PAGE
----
Editors will assemble and cut tracks, reduce unwanted background noise, combine different forms of audio and enhance it to produce a high-quality sound.
Automated Dialogue Replacement
If an actor has come into a studio to re-record dialogue audio, it’s called Automated Dialogue Replacement, or ADR.
ADR might be used for several reasons. Firstly, audio can be compromised during filming and needs to be clarified for the final cut. Or ADR can be used creatively by recording voice-overs or dialogue from characters off-screen. Ultimately, ADR gives a sound editor better audio to insert.
Sound effects are produced by foley artists who create sounds to edit into scenes. They can emulate and complement sounds like footsteps or machinery.
For your soundtrack, you can either use existing music or write your own. Copyrighted music is expensive to gain permission to use so, depending on your budget, hiring a musician to compose an original score is often the cheapest and easiest way to add music to your film.
Mixing is layering audio tracks together and adjusting their volume to make them sound good. It is the last piece of sound editing because you need to have completed the other steps before you can begin.
It’s a good idea to experiment with panning. This means adjusting which speakers each sound comes from so you can suggest that a sound is coming from the viewer’s left or right, creating a very immersive viewing experience.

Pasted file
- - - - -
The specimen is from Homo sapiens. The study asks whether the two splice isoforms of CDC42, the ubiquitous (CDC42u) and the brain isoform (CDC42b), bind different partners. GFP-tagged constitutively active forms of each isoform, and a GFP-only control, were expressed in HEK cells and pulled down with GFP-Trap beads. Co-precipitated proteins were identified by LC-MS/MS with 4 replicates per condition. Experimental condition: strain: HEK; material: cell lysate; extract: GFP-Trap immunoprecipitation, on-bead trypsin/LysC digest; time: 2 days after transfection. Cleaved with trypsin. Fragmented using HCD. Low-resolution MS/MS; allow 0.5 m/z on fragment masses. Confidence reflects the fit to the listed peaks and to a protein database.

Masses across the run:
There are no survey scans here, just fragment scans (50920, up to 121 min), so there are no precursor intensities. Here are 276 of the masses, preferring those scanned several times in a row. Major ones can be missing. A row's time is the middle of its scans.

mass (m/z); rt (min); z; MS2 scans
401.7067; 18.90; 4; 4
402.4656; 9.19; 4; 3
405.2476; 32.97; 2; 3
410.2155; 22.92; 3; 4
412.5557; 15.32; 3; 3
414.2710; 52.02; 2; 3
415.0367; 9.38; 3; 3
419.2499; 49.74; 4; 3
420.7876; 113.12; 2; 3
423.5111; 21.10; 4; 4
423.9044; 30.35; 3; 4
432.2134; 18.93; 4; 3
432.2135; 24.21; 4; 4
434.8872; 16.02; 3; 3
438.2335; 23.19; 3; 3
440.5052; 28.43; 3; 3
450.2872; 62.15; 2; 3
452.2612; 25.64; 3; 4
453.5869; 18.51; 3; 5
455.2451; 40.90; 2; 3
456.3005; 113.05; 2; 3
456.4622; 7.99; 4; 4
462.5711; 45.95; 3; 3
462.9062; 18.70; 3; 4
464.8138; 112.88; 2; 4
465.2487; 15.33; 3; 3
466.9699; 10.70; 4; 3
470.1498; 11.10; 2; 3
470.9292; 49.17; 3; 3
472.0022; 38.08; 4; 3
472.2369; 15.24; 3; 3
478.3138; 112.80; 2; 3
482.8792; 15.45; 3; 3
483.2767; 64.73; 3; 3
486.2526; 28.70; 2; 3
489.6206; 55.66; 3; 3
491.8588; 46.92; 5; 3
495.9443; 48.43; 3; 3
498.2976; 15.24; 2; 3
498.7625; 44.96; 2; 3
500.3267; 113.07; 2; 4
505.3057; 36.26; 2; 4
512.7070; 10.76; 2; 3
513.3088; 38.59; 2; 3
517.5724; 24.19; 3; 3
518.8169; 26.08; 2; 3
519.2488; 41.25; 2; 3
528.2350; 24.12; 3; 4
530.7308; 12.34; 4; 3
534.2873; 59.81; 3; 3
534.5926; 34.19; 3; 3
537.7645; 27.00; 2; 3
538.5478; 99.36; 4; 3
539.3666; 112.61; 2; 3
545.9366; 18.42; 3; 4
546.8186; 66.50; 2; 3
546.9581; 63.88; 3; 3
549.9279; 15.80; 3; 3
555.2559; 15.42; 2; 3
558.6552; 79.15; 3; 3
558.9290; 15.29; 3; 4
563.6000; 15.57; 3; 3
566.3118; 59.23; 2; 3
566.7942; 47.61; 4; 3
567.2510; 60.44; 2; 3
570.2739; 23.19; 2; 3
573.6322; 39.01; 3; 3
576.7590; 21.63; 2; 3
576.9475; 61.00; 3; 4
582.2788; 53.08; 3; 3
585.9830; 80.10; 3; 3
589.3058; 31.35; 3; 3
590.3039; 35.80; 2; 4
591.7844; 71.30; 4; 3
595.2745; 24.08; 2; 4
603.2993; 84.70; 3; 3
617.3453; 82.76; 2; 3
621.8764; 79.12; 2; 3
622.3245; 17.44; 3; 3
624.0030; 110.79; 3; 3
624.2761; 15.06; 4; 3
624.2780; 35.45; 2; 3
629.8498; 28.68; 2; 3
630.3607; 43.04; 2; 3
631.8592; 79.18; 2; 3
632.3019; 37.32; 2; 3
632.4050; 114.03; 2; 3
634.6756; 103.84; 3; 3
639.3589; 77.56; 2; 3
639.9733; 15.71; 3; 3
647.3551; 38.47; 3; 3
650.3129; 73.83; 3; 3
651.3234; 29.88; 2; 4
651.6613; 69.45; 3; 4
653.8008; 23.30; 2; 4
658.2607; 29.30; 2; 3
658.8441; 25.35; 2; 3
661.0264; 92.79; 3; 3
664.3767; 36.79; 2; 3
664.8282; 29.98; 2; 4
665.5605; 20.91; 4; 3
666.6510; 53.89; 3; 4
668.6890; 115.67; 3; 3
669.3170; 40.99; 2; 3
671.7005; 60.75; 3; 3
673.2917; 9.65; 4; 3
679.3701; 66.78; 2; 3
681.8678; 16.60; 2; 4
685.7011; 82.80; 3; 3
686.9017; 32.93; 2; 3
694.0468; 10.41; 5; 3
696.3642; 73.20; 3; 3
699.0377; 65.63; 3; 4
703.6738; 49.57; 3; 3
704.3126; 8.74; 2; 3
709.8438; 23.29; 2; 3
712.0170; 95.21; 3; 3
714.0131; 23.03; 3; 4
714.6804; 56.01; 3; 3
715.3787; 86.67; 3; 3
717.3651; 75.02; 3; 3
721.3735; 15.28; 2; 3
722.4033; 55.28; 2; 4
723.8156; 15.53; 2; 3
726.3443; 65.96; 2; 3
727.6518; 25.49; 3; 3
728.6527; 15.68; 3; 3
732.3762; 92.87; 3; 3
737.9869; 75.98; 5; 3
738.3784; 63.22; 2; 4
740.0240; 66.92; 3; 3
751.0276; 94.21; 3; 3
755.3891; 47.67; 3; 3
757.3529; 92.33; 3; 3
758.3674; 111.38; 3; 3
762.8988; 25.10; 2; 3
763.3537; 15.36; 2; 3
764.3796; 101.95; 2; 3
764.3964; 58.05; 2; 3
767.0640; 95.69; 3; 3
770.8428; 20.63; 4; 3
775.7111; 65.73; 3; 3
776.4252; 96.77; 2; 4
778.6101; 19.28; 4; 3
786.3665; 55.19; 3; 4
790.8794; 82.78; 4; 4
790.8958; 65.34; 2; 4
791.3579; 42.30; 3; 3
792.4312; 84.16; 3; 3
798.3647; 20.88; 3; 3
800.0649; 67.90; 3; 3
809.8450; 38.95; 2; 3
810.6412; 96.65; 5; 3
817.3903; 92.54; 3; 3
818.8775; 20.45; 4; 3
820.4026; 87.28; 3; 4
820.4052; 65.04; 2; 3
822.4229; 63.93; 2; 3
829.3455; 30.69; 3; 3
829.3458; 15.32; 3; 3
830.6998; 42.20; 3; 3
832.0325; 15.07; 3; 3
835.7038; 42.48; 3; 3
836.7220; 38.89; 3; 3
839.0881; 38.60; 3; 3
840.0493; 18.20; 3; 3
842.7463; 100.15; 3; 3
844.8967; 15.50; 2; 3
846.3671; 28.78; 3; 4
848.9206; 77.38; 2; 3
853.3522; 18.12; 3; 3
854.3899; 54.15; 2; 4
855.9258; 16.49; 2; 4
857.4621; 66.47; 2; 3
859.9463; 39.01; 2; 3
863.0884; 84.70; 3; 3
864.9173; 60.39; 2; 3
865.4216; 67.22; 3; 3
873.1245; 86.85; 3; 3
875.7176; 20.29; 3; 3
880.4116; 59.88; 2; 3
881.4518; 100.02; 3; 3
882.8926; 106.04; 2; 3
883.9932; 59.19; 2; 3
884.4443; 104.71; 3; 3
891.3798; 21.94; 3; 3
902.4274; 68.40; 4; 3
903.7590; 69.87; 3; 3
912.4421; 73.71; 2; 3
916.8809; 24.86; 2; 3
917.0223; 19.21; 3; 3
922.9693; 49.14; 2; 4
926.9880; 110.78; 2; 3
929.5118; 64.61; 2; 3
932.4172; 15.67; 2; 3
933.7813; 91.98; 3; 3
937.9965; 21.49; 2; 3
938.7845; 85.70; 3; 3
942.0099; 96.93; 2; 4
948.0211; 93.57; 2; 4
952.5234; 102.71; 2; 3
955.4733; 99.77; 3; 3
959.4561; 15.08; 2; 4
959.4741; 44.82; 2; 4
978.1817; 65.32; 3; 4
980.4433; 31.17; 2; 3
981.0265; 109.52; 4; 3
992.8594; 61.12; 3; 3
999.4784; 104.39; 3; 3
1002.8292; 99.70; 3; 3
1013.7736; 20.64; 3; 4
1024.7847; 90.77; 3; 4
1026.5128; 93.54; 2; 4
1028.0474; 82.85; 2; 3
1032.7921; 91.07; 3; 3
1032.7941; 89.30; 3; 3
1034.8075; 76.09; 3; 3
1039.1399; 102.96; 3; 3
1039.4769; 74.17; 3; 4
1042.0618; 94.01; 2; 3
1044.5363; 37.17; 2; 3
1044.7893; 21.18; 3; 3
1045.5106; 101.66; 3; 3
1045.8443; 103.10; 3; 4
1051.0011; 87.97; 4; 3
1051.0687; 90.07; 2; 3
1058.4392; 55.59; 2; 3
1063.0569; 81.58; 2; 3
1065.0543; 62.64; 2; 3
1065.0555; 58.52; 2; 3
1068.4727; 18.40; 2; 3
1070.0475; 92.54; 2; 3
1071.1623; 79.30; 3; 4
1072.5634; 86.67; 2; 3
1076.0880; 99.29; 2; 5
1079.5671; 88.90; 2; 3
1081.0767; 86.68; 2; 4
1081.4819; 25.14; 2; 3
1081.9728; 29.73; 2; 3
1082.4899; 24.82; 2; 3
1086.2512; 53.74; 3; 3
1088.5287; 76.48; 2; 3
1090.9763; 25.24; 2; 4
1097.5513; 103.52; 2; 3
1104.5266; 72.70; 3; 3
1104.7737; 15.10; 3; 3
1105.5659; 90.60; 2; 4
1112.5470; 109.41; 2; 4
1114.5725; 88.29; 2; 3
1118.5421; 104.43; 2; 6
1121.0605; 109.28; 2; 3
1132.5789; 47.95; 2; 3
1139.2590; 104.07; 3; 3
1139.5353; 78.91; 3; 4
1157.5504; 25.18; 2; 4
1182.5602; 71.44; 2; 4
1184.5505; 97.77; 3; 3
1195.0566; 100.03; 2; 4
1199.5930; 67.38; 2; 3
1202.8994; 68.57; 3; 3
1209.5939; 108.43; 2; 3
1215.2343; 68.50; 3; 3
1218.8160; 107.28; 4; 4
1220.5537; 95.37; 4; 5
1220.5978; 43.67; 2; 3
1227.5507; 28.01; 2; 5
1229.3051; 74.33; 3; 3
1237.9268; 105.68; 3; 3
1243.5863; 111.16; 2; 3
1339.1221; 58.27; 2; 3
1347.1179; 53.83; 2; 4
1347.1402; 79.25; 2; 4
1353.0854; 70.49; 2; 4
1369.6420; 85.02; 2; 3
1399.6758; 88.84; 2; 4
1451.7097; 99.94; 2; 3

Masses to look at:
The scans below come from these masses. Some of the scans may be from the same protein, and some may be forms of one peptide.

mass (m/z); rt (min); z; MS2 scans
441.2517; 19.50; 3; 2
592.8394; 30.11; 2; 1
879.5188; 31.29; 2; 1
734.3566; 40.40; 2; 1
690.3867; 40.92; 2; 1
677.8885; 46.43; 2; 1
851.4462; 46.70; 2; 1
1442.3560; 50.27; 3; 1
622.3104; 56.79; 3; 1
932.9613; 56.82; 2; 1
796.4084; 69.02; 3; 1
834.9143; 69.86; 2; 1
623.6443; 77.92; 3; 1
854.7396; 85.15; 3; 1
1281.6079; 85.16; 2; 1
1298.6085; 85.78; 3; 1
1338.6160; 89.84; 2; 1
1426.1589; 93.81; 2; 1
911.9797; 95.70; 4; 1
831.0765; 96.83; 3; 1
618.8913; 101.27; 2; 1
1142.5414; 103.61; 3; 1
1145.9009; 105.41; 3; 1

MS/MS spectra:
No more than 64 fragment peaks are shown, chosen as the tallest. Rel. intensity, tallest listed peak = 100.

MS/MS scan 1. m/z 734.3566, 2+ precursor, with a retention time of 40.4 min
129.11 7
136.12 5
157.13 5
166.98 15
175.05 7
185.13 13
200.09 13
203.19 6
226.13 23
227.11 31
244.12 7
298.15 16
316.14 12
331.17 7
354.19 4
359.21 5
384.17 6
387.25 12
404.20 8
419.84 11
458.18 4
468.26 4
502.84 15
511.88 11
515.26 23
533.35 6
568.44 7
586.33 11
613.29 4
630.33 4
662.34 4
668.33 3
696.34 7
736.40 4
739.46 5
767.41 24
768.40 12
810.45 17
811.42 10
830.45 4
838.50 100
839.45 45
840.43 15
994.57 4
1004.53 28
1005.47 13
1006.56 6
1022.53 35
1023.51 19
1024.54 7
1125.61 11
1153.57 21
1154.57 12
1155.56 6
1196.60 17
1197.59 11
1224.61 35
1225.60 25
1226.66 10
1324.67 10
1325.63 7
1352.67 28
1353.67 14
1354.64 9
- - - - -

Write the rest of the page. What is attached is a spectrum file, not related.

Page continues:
4. Visual Effects
Visual effects should be added after everything else has been locked down as the effects are created frame-by-frame and changes to the structure of the video can cause a lot of problems for this.
Visual effects are usually the most cost-effective and safest way to add certain stunts to your video. You can film with a green screen to insert effects in post-production.
5. Colour Correction
Colour correction and grading are great ways to inform the tone of a scene. Changing the lighting and hue of a shot can reflect different emotions and help the viewer understand what is happening. It is also important to adjust scenes to ensure continuity of style throughout the film.
6. Titles and Credits
Once the major editing is finished, it’s time to add the final touches.
Creating attractive titles helps brand a video. They are your first impression, so make sure it lasts. If you experiment with fonts and colours, you can reflect the video’s themes to your audience so they learn more about it. Often titles will integrate graphics into the fonts and letters to achieve this.
All videos should end with a call to action and if you are producing a film, ending credits offer you a way to recognise the contributions of everyone in your team. A bit of creativity can be a nice touch but you also need to be professional and credit anyone involved and any copyrighted material included. Use the call sheets and schedules to record everyone and credit them. Just make sure you spell their names correctly.
Marketing your video helps it reach new audiences. Ask yourself: what do you want people to think about this video? Why should they watch it? These answers will inform the content you should produce. It is also important to analyse which channel is best for distributing your video to reach your target audience.
If you are producing a film, crafting a trailer is vital as it gives audiences a sneak peek of the film. You can hire a specialist trailer editor to do this or you can chop up footage yourself. Keep it exciting and make the audience want to know more; introduce your main characters and ideas without giving away the plot so they want to see the film.
The Best Tools For Post-Production